It was not much more than a year since Jurgis had left Packingtown, feeling like one escaped from jail; and it had been from Marija and Elzbieta that he was escaping. But now, at the mere mention of them, his whole being cried out with joy. He wanted to see them; he wanted to go home! They would help him—they would be kind to him. In a flash he had thought over the situation. He had a good excuse for running away—his grief at the death of his son; and also he had a good excuse for not returning—the fact that they had left Packingtown. "All right," he said, "I'll go."

So she gave him a number on Clark Street, adding, "There's no need to give you my address, because Marija knows it." And Jurgis set out, without further ado. He found a large brownstone house of aristocratic appearance, and rang the basement bell. A young colored girl came to the door, opening it about an inch, and gazing at him suspiciously.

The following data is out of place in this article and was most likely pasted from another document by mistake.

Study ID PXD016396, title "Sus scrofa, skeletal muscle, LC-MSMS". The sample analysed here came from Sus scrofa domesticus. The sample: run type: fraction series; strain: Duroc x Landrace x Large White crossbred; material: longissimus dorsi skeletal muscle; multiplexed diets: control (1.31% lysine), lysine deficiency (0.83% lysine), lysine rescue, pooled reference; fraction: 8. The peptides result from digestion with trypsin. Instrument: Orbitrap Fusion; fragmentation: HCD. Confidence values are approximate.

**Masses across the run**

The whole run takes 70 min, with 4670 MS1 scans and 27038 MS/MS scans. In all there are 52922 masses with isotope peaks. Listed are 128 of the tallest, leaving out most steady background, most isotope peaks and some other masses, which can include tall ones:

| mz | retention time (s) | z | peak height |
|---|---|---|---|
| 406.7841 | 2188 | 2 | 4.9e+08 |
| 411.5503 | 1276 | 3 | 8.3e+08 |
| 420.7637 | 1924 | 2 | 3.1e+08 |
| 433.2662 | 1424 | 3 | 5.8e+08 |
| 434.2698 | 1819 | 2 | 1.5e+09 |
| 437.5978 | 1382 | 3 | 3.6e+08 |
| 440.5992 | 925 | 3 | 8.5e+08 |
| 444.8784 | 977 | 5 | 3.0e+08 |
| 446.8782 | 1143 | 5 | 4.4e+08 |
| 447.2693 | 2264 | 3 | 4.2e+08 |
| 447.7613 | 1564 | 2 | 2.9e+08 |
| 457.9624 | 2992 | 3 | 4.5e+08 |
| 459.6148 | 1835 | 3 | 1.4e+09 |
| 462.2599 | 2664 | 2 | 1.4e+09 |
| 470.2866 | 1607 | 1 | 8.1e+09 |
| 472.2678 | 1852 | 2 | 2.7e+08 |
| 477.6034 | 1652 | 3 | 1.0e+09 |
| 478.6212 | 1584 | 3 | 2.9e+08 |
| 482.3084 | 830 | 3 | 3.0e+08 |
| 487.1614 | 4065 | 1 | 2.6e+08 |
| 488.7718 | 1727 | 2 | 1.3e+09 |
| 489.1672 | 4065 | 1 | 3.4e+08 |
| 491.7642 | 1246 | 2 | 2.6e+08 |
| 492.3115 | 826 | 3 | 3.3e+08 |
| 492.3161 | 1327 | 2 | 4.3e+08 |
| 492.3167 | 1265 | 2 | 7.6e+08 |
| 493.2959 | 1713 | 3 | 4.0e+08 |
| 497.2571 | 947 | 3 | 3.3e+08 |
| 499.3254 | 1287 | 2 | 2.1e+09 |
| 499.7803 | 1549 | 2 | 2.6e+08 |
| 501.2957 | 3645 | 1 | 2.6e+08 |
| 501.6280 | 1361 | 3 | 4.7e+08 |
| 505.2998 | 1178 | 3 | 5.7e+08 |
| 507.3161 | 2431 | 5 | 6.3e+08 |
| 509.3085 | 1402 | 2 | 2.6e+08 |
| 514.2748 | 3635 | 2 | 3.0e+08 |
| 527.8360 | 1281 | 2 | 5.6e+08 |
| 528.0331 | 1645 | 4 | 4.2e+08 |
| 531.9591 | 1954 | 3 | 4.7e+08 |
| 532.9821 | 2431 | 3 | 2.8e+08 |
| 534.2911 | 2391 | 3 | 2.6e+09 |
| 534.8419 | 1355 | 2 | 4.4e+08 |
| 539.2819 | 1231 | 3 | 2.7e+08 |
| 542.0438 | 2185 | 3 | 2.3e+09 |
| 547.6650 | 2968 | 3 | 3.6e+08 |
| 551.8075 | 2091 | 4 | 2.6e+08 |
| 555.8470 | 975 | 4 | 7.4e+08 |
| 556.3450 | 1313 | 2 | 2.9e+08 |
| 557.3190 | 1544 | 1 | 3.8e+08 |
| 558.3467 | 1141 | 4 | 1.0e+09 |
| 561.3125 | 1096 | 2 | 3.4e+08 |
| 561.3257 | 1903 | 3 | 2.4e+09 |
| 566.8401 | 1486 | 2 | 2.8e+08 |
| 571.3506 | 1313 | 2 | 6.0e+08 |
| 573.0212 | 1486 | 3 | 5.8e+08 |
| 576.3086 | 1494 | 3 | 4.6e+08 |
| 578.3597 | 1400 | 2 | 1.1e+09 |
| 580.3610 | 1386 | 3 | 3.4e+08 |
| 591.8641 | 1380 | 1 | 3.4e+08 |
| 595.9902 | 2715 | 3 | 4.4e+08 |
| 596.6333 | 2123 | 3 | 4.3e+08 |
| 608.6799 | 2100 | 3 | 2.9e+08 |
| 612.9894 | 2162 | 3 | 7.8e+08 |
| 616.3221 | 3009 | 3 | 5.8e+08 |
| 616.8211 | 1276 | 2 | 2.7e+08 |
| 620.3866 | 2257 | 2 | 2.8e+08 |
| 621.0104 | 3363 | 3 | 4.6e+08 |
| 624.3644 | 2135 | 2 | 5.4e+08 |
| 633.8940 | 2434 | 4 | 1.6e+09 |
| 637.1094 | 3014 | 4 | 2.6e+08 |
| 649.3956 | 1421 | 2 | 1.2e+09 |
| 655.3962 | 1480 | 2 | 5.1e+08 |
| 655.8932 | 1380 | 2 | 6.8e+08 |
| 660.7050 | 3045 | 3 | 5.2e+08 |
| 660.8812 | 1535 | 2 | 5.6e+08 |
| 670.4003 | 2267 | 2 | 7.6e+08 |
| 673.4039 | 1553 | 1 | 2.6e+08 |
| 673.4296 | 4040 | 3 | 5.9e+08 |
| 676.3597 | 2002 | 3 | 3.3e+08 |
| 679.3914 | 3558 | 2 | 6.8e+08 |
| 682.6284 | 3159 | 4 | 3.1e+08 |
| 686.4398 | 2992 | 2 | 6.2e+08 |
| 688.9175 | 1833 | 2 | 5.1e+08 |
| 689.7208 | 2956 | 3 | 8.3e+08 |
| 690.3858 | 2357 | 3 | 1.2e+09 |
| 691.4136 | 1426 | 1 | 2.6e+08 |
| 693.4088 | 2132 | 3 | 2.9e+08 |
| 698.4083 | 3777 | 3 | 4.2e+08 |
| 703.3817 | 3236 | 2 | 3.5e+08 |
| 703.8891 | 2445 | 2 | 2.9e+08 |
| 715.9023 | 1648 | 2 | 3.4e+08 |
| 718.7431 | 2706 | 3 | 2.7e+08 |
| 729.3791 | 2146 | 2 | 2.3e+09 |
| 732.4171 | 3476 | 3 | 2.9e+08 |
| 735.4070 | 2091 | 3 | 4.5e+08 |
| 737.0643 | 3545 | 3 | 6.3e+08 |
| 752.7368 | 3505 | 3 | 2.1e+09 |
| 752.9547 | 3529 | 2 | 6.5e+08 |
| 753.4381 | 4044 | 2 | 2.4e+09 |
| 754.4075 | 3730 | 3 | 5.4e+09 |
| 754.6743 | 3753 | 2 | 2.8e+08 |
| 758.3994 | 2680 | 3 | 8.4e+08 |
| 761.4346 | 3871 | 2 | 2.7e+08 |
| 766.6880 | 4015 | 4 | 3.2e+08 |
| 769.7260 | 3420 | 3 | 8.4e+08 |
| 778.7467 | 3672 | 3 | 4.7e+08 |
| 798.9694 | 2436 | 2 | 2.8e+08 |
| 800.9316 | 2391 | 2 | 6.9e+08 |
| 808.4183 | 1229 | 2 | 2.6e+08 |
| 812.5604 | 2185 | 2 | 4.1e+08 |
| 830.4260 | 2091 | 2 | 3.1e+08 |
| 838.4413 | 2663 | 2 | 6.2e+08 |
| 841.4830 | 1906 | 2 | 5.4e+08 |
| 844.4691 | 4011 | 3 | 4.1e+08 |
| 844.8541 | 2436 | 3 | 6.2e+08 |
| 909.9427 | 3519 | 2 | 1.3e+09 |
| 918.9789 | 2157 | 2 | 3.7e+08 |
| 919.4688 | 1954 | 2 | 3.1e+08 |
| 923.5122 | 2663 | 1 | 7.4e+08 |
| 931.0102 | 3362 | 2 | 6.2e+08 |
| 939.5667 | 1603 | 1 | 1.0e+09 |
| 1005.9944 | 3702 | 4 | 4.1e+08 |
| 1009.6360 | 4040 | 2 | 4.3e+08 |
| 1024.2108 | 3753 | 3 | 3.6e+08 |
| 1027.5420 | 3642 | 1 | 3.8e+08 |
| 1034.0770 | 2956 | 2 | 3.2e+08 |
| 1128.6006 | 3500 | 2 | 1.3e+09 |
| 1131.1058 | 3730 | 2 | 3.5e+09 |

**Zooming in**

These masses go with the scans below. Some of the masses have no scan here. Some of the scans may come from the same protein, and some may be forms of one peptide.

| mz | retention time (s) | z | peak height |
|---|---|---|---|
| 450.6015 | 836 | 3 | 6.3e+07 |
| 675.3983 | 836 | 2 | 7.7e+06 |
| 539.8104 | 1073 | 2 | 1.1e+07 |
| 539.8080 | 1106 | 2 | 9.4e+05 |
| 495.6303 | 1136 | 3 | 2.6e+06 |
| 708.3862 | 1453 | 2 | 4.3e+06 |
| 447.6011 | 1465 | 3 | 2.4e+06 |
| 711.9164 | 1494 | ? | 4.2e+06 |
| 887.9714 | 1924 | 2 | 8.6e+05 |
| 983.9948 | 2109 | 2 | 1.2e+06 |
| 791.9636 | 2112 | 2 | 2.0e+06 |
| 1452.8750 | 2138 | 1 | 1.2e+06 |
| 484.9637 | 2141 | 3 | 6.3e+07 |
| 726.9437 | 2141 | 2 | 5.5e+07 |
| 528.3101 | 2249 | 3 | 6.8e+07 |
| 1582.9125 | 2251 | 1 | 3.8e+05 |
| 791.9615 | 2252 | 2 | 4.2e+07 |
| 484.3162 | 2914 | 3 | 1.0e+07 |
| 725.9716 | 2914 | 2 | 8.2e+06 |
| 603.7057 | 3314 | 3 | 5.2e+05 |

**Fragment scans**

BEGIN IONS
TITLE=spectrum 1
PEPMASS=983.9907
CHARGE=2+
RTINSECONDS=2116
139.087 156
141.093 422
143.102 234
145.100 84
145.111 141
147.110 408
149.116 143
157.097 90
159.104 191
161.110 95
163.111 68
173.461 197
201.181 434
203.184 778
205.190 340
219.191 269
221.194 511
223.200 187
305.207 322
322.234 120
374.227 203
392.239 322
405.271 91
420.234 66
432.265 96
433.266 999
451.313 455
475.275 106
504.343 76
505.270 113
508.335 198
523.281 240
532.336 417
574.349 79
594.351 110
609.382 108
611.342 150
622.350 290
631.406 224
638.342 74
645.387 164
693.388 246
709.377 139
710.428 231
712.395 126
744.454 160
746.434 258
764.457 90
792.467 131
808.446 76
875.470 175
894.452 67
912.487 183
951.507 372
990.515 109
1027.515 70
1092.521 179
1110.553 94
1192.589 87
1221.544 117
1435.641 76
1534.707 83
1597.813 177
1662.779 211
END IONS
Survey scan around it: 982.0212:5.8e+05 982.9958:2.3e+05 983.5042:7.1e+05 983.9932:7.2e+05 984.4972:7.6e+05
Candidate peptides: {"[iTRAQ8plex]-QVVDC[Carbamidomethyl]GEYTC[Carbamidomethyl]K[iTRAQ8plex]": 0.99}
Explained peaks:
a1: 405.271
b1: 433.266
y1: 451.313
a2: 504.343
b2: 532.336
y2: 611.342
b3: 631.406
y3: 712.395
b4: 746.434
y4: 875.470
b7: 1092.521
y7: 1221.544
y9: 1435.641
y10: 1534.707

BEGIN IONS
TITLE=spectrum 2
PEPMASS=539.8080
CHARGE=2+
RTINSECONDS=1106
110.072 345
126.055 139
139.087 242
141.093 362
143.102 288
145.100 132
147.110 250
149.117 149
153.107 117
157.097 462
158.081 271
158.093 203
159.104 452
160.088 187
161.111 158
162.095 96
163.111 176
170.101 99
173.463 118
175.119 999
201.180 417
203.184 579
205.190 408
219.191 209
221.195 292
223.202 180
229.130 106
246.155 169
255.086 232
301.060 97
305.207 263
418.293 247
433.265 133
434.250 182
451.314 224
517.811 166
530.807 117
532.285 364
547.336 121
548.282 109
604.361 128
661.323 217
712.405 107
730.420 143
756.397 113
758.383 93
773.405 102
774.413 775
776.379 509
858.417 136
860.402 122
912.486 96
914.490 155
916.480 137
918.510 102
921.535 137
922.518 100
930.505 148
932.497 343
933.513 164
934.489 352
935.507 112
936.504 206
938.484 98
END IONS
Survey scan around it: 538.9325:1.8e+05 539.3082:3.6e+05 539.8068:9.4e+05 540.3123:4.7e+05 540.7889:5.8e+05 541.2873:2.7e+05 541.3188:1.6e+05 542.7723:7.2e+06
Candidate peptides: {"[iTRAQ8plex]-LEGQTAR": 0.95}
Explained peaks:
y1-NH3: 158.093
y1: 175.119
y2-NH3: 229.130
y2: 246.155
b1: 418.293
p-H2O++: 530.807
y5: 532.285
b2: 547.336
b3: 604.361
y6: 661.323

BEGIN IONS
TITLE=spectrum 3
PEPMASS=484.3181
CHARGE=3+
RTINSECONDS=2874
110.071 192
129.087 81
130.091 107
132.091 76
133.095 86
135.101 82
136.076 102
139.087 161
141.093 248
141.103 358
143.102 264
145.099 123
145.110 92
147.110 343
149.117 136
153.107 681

"What do you want?" she demanded.

"Does Marija Berczynskas live here?" he inquired.

"I dunno," said the girl. "What you want wid her?"

"I want to see her," said he; "she's a relative of mine."

The girl hesitated a moment. Then she opened the door and said, "Come in." Jurgis came and stood in the hall, and she continued: "I'll go see. What's yo' name?"

"Tell her it's Jurgis," he answered, and the girl went upstairs. She came back at the end of a minute or two, and replied, "Dey ain't no sich person here."

Jurgis's heart went down into his boots. "I was told this was where she lived!" he cried. But the girl only shook her head. "De lady says dey ain't no sich person here," she said.